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From Collecting to Caring

 

Love at first sight really does exist. When I saw the exhibition Pipilotti Rist: Remake of the Weekend at the Musée d’Art Moderne de la Ville de Paris in May 1999, I was absorbed in the universe Rist created with her videos. I smelled the wet earth, I felt her skin against mine, and I swayed along with her singing voice. When I left the museum two and a half hours later, I knew I wanted to be a part of that world and share what moved me with other people.

Since I’m not an artist, the only way to do so is by collecting work that is shown at art institutions. The first work I bought was a video installation by Pipilotti Rist that is now on long-term loan as a promised gift at the Museum Boijmans Van Beuningen along with 450 other works lent to different museums.

Along the way, I found out that many artists, even well-known ones, often find it difficult to finance new productions. So, instead of buying art I started to commission new works in collaboration with art institutions. The directors and curators of the museums and I would discuss proposals from different artists, and I was able to follow the creative process from inception up until completion. I saw that the end product would often be very different from the initial idea and I realised that making art was not the rigid execution of a fixed plan, but an organic process where changes are made along the way. I took that as an example of how I wanted my Foundation to work.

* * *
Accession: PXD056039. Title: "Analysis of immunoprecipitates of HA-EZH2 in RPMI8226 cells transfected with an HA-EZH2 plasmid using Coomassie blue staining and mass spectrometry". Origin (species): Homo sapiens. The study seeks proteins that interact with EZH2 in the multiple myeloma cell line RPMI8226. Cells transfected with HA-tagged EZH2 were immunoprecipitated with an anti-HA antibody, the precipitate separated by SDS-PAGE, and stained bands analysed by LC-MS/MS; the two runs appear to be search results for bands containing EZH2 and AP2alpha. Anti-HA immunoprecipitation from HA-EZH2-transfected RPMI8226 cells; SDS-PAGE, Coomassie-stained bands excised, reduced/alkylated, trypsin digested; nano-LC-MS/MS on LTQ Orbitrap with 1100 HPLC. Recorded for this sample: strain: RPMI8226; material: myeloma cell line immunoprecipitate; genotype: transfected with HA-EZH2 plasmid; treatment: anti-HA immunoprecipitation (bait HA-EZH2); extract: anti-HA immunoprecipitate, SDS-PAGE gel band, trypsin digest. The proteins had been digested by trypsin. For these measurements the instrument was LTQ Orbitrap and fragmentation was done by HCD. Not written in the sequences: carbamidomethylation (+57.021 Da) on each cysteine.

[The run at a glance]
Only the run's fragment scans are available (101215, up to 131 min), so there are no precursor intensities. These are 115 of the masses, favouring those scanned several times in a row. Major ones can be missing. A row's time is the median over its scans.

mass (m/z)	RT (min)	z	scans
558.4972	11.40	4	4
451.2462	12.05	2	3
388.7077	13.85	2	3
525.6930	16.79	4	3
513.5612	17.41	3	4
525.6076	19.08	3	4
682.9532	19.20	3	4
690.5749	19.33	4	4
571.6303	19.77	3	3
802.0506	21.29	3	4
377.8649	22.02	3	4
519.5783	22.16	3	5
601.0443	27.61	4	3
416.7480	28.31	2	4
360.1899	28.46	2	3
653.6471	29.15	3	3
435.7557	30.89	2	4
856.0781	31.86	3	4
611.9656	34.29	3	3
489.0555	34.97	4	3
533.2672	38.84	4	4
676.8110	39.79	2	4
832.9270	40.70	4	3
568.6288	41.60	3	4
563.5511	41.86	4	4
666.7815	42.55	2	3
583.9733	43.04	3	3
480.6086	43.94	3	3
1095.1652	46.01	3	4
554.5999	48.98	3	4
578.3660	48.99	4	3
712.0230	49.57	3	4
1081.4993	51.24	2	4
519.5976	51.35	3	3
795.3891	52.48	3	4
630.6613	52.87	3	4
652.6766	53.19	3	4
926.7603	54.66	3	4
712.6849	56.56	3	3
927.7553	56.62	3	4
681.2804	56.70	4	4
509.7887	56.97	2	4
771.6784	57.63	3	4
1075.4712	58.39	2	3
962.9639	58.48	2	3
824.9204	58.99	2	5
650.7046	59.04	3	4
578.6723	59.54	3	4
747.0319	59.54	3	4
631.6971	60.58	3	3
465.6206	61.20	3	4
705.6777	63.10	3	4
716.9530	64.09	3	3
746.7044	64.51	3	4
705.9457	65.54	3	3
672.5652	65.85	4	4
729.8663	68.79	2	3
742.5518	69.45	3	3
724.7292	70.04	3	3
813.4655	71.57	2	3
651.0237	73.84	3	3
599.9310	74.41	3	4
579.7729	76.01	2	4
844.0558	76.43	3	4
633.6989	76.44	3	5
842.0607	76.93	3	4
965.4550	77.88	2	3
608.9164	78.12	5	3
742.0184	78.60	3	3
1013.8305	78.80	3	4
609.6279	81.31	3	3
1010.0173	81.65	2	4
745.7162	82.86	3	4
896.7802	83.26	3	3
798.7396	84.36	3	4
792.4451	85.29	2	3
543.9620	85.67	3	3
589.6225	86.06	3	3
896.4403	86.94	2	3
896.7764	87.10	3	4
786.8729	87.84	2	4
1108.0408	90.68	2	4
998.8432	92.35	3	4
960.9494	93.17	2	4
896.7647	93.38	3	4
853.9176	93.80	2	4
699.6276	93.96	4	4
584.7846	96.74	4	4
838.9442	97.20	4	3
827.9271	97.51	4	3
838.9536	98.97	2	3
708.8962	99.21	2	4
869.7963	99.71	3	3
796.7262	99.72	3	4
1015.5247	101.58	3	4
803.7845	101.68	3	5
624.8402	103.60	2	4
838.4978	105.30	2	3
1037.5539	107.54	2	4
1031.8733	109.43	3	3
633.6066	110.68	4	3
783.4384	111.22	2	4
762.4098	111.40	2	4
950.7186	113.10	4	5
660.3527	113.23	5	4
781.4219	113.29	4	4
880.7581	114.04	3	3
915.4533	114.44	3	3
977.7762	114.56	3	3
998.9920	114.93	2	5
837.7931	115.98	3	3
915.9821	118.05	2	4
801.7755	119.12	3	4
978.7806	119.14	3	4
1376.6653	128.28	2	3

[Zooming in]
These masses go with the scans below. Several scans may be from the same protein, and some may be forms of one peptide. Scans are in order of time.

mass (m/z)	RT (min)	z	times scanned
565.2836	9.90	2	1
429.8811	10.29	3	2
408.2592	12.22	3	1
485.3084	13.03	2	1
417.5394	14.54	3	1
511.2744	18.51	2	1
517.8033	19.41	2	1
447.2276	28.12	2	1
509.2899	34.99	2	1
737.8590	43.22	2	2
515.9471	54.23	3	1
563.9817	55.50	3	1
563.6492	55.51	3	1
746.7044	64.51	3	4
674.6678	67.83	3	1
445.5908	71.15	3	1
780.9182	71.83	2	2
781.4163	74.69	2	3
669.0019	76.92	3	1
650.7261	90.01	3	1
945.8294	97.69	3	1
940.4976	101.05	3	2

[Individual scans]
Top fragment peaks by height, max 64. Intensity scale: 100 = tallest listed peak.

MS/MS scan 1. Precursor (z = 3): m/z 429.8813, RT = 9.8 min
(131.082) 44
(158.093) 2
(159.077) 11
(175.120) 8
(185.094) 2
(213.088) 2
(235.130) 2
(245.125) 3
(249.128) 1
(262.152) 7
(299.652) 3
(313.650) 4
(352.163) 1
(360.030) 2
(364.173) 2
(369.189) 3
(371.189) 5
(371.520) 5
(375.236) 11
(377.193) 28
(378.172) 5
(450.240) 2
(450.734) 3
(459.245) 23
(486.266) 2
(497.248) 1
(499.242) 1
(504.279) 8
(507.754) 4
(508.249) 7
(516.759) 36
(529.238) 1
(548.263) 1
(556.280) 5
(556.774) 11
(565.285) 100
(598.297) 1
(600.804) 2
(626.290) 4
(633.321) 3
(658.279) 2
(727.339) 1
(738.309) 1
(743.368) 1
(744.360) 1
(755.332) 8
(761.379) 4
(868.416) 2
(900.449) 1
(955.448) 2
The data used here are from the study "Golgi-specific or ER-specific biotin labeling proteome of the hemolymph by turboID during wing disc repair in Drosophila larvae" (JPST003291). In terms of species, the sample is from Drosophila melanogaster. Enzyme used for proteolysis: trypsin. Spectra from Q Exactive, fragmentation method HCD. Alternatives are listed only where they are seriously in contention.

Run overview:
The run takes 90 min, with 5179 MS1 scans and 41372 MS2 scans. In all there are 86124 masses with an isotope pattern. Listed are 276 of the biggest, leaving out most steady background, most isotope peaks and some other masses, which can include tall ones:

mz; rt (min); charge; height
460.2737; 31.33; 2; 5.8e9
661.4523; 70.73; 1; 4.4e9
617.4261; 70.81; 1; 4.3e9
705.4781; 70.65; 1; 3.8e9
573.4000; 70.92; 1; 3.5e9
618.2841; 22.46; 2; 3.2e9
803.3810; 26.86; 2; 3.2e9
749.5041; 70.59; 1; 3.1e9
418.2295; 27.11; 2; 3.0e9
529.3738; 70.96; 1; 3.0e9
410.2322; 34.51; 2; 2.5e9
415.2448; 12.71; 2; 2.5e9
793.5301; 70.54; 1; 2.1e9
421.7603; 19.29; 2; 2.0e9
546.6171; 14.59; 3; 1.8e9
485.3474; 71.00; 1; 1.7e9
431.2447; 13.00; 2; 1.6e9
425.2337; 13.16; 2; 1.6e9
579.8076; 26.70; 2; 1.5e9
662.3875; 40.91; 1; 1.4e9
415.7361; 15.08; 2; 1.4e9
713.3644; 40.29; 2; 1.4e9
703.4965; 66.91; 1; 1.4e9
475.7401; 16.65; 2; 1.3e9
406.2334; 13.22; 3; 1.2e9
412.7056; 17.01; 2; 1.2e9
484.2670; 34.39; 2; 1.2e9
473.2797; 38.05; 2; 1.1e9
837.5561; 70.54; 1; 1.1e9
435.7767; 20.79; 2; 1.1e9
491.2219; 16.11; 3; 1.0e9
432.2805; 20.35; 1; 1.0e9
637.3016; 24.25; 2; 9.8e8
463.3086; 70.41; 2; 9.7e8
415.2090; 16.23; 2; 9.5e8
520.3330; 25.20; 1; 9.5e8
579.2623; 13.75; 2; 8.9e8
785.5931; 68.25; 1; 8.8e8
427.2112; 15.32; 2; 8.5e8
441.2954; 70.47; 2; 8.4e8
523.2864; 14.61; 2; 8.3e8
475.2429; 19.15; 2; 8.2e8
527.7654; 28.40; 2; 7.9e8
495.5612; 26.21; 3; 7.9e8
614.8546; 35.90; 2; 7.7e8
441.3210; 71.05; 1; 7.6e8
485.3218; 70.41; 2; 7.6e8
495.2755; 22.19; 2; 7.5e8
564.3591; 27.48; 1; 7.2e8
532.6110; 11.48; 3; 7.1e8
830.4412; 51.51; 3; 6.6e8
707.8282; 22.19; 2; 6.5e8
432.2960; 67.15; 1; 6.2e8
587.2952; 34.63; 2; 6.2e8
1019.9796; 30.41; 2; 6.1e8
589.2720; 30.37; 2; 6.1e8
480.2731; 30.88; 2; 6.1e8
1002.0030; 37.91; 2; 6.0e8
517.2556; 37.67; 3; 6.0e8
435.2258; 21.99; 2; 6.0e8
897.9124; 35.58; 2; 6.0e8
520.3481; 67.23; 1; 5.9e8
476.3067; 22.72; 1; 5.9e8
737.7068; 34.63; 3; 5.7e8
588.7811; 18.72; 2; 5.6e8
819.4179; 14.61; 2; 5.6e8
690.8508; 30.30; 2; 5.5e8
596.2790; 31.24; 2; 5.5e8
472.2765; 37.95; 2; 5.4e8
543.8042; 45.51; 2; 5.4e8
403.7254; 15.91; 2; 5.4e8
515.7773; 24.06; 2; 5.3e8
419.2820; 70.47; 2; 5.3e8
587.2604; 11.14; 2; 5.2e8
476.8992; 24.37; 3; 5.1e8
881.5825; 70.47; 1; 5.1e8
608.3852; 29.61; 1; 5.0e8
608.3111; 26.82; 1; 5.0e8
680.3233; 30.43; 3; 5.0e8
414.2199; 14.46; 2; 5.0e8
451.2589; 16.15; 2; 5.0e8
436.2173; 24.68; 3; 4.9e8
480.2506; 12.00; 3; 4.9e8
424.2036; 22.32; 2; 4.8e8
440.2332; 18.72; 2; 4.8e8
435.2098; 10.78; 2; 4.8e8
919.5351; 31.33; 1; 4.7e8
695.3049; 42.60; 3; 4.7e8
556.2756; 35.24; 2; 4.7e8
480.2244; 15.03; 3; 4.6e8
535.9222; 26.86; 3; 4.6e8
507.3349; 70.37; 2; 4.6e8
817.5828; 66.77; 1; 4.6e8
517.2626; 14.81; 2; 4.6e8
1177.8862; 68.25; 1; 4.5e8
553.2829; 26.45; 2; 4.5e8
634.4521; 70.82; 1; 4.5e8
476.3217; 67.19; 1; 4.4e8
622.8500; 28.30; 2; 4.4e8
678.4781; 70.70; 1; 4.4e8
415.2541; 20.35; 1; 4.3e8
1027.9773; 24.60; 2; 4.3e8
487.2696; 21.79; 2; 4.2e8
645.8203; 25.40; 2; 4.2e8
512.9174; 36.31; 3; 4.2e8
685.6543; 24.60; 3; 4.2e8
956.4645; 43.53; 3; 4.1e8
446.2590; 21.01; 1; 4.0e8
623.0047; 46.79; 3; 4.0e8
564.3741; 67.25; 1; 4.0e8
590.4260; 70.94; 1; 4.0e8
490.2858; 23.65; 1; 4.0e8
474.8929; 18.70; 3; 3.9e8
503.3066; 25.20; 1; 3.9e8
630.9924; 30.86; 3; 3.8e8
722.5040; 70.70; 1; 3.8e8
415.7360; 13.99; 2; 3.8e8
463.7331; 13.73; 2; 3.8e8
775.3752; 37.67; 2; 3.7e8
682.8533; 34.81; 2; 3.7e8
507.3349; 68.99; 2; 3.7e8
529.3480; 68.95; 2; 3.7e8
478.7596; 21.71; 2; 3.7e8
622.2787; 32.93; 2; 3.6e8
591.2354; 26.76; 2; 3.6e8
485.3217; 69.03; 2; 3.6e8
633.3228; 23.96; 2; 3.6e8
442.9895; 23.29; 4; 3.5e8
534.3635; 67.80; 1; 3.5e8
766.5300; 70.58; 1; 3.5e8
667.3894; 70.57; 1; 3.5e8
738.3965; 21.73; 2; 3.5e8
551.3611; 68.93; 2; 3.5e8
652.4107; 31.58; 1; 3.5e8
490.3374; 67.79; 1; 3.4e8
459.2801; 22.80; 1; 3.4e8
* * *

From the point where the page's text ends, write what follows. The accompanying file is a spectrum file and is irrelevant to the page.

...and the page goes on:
I also got involved in the production of cutting-edge fashion and I created ArtAids, a Foundation that fights the stigma around HIV/Aids through art, a subject close to my heart since I have been living with HIV since 1987. I even set up grants for Spanish-speaking writers. However, as time went by, I began to realise that since these projects were situated in such different disciplines, they did not strengthen each other. On the contrary, the identity of my Foundation had blurred, and my efforts, both financially and attention-wise, were too scattered.

That is why in 2016, I decided to focus exclusively on my first love, video art. The Han Nefkens Foundation now supports emerging international video artists through Awards, Production Grants and Mentorship Grants. We work intensively with artists in a made-to-measure way, according to each artist’s needs. We not only produce new work with them and find international platforms to show that work, but we also finance residencies abroad, produce books, purchase working tools such as new cameras, find technical support, bring them into contact with art institutions and other artists, and we take care of travel arrangements and red tape. Equally important, we serve as a sounding board and provide curatorial assistance if required.

The approach of the Foundation is both personal and personalised in an effort to give artists the most precious commodity we have: our time.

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